Bargain-Hunting Investors Are Bidding Up UK Stocks

UK stocks have been outperforming US stocks on a broad index-based level for the past seven weeks, but this isn’t a case of a UK renaissance.

(Photo by Christopher Bill on Unsplash)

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As the Venture Brothers of Cartoon Network fame put it, what goes down must come up. Underperformance is never the goal in financial markets. But do it long enough, and you might start looking like the best new place to invest.

UK stocks have been outperforming US stocks on a broad index-based level for the past seven weeks, with the FTSE 100 gaining about 9% since March 20, and the S&P 500 only rising 0.9% during that time. But this isn’t exactly a case of a sudden UK economic renaissance.

Been Down So Long

After both the UK and the US economies started to put the global pandemic behind them, their fortunes began to diverge. While the US steadily put up GDP annual growth rate numbers of roughly 2% to 3%, the UK has flatlined, with growth of less than 1% in every quarter since the fourth quarter of 2022, including negative growth in last year’s Q4. That’s a big reason the S&P 500 has risen 36% since the beginning of 2023, versus the FTSE 100’s increase of 13%.

But many investors worry that US stocks are now priced for perfection, and nobody’s perfect: 

  • The S&P 500 is trading at 20 times expected 12-month earnings, above its 10-year average of 18 times. Plus, many of the big names that had driven US indices higher have had recent reality checks: Tesla (down 33% this year) has had production issues and a serious sales slump; Meta (down 8% in the past month) was punished for future AI expense projections, and Netflix (down 2% in a month) lost favor after a weak subscriber outlook.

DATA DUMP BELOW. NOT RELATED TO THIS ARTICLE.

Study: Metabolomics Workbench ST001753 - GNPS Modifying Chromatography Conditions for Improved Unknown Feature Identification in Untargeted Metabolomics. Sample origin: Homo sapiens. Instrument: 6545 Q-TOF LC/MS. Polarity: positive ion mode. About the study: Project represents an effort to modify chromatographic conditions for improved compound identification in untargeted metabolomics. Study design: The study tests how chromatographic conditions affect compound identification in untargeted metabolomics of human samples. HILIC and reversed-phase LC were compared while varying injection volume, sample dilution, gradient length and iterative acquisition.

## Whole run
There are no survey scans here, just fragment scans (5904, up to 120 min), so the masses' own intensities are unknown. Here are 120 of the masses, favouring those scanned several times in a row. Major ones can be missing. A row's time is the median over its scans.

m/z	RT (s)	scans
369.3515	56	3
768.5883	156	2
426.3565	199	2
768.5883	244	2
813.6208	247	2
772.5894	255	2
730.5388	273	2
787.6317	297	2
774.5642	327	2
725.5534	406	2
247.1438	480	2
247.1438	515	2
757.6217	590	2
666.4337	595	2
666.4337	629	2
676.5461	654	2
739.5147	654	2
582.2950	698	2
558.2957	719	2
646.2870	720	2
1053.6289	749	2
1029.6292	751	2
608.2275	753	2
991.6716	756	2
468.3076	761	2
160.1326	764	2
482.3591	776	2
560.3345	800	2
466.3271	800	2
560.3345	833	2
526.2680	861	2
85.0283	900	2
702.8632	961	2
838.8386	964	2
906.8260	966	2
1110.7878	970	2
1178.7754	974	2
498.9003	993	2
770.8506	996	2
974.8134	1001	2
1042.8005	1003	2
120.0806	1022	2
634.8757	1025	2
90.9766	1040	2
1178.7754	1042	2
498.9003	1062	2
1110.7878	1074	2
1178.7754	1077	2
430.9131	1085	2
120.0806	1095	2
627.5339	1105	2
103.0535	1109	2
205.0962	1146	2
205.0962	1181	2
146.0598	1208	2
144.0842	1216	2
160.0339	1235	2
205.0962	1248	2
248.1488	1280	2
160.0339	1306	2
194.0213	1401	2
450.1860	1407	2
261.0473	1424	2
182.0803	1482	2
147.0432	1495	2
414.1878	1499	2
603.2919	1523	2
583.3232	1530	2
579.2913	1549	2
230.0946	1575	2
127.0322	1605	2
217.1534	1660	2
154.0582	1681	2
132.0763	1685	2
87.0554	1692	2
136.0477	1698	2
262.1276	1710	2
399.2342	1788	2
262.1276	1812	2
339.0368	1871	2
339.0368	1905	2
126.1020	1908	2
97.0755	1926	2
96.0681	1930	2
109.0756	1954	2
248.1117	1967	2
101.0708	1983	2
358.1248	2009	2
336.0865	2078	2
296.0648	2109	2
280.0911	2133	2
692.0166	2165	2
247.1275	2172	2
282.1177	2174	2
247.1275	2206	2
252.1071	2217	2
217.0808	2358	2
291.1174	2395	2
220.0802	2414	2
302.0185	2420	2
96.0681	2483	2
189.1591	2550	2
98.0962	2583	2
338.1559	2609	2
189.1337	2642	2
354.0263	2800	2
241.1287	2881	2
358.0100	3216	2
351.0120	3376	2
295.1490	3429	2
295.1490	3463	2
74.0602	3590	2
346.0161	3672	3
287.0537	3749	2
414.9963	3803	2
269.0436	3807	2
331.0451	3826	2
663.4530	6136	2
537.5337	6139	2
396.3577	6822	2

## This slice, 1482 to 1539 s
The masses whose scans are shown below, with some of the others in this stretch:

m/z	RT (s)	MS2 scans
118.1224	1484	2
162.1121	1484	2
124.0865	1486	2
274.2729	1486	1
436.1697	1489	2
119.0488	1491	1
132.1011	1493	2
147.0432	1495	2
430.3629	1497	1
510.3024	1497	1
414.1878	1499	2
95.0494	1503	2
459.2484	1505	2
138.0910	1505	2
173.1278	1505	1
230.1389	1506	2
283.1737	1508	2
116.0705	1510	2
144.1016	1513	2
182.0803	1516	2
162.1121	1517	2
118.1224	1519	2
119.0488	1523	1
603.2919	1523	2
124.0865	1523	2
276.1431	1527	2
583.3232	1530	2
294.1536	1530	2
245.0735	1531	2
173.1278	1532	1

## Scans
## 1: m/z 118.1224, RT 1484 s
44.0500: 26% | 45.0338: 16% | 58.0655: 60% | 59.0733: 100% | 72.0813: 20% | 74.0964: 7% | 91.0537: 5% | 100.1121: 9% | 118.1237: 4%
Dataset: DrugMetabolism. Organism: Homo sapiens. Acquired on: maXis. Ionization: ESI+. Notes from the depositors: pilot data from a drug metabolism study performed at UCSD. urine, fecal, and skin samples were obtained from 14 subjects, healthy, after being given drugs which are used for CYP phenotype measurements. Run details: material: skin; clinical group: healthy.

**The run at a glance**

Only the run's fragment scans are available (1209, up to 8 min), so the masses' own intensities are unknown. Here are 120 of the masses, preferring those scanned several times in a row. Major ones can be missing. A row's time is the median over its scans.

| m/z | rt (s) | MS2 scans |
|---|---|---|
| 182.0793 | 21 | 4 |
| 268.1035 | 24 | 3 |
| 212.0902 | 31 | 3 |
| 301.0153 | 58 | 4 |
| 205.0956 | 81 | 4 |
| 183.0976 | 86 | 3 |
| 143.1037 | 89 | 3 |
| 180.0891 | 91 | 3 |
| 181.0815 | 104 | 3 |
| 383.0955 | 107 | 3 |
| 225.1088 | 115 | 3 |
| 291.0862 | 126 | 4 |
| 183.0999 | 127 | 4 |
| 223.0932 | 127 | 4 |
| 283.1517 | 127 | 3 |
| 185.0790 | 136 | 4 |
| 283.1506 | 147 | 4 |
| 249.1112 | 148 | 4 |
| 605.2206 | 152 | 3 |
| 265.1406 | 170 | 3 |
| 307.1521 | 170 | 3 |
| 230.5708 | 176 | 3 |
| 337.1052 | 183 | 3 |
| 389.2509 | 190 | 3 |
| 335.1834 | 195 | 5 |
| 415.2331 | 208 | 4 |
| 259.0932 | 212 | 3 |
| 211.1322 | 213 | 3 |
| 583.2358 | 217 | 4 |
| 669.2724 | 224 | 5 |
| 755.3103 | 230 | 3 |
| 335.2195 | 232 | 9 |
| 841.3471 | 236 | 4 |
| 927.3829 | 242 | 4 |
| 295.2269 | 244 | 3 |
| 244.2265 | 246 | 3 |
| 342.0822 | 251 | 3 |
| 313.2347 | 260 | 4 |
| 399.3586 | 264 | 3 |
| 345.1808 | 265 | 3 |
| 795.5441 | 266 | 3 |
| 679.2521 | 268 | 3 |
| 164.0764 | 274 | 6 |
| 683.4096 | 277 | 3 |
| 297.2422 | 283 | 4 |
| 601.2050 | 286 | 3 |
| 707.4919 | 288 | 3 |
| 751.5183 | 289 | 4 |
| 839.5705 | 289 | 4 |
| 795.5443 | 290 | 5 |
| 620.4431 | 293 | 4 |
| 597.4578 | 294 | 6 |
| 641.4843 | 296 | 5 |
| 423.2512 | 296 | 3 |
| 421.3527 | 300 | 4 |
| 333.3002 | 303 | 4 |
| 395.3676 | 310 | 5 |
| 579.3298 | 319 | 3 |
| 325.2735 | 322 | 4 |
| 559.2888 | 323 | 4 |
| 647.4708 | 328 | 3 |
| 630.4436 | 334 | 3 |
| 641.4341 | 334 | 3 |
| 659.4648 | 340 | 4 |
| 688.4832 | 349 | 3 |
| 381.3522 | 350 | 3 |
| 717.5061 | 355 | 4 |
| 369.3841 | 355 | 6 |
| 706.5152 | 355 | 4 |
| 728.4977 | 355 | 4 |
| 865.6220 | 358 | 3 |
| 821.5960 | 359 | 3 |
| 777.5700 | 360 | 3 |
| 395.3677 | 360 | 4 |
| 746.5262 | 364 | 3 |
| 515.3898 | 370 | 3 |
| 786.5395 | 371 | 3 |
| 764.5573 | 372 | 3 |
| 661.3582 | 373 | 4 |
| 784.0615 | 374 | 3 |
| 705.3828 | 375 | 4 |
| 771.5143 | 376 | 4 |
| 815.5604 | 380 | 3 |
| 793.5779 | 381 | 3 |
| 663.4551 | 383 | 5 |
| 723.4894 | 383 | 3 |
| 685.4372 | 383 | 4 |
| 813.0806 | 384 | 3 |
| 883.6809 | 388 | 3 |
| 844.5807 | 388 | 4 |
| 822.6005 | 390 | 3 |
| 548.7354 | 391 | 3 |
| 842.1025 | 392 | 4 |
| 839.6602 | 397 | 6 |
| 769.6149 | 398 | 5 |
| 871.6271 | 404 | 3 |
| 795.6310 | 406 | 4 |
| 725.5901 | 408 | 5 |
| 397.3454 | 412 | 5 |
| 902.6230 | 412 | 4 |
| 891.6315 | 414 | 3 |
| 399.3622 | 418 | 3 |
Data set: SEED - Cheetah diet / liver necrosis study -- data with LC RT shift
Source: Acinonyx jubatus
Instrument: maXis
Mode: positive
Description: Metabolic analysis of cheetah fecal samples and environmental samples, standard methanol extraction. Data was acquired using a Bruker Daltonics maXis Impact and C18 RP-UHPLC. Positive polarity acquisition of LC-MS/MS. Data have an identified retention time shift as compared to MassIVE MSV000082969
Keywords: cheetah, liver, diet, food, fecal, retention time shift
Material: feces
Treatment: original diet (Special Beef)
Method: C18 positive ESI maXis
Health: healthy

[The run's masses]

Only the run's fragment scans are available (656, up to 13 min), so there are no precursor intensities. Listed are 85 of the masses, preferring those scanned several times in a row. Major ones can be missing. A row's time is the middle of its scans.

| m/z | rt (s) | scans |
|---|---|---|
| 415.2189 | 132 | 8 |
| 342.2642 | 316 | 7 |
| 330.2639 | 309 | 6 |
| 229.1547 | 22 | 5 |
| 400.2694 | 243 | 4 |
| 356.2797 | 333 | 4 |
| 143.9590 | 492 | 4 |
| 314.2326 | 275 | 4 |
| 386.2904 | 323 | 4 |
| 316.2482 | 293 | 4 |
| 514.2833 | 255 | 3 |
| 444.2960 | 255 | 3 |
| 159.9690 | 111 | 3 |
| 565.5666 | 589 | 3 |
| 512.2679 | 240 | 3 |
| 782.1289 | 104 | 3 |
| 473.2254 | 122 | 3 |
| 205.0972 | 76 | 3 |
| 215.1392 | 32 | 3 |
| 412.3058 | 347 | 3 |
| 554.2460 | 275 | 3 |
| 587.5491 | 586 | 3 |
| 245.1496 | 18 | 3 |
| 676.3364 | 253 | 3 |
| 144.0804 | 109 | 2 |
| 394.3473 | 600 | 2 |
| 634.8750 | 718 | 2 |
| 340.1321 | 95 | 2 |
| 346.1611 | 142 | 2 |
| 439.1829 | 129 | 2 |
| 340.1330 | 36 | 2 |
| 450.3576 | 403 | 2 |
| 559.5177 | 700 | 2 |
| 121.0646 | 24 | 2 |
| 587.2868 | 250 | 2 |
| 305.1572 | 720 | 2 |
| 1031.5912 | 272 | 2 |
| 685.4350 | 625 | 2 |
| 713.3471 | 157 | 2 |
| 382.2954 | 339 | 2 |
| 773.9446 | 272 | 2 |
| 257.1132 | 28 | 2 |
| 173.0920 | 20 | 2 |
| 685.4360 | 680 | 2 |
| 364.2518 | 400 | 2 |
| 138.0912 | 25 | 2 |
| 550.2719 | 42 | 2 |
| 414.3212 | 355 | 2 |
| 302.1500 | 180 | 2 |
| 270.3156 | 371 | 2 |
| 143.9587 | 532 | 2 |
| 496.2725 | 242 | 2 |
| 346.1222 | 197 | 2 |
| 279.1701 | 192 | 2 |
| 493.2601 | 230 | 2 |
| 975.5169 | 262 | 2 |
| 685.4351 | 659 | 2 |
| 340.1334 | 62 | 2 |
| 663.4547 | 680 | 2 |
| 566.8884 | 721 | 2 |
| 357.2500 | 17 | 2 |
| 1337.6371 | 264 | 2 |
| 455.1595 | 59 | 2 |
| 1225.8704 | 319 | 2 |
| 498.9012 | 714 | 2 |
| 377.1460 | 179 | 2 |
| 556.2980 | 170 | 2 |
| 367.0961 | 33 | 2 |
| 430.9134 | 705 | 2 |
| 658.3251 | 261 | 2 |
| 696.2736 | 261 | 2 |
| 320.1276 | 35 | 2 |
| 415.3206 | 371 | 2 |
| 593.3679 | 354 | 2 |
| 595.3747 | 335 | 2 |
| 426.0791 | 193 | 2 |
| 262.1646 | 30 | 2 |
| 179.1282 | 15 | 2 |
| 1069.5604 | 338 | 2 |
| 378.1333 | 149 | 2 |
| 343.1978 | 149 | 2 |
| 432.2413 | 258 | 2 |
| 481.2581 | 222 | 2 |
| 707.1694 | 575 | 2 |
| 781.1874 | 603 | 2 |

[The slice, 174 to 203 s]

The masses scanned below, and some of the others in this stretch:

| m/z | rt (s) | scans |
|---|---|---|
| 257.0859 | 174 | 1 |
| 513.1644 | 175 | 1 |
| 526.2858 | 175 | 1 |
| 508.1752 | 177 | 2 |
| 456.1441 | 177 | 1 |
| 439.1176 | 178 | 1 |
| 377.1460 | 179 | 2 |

• Meanwhile, the FTSE sits at a trailing price-to-earnings ratio of 14, one of the least expensive developed markets in the world, according to the Financial Times, which noted that Deutsche Bank calls the FTSE its “favorite index in Europe” and continues to prefer European stocks to the US.

Slow and Steady: As the FT’s Katie Martin noted, the lack of “exceptional” high flyers, particularly in the tech sector, which propelled US stocks, is now serving UK stocks well, as its middling economy. There’s growing confidence that the next interest rate cut will happen in the UK before the US, which could help close the economic growth gap. Oil prices loom large, too, with any future runups more favorable to the FTSE’s larger exposure to natural resources stocks.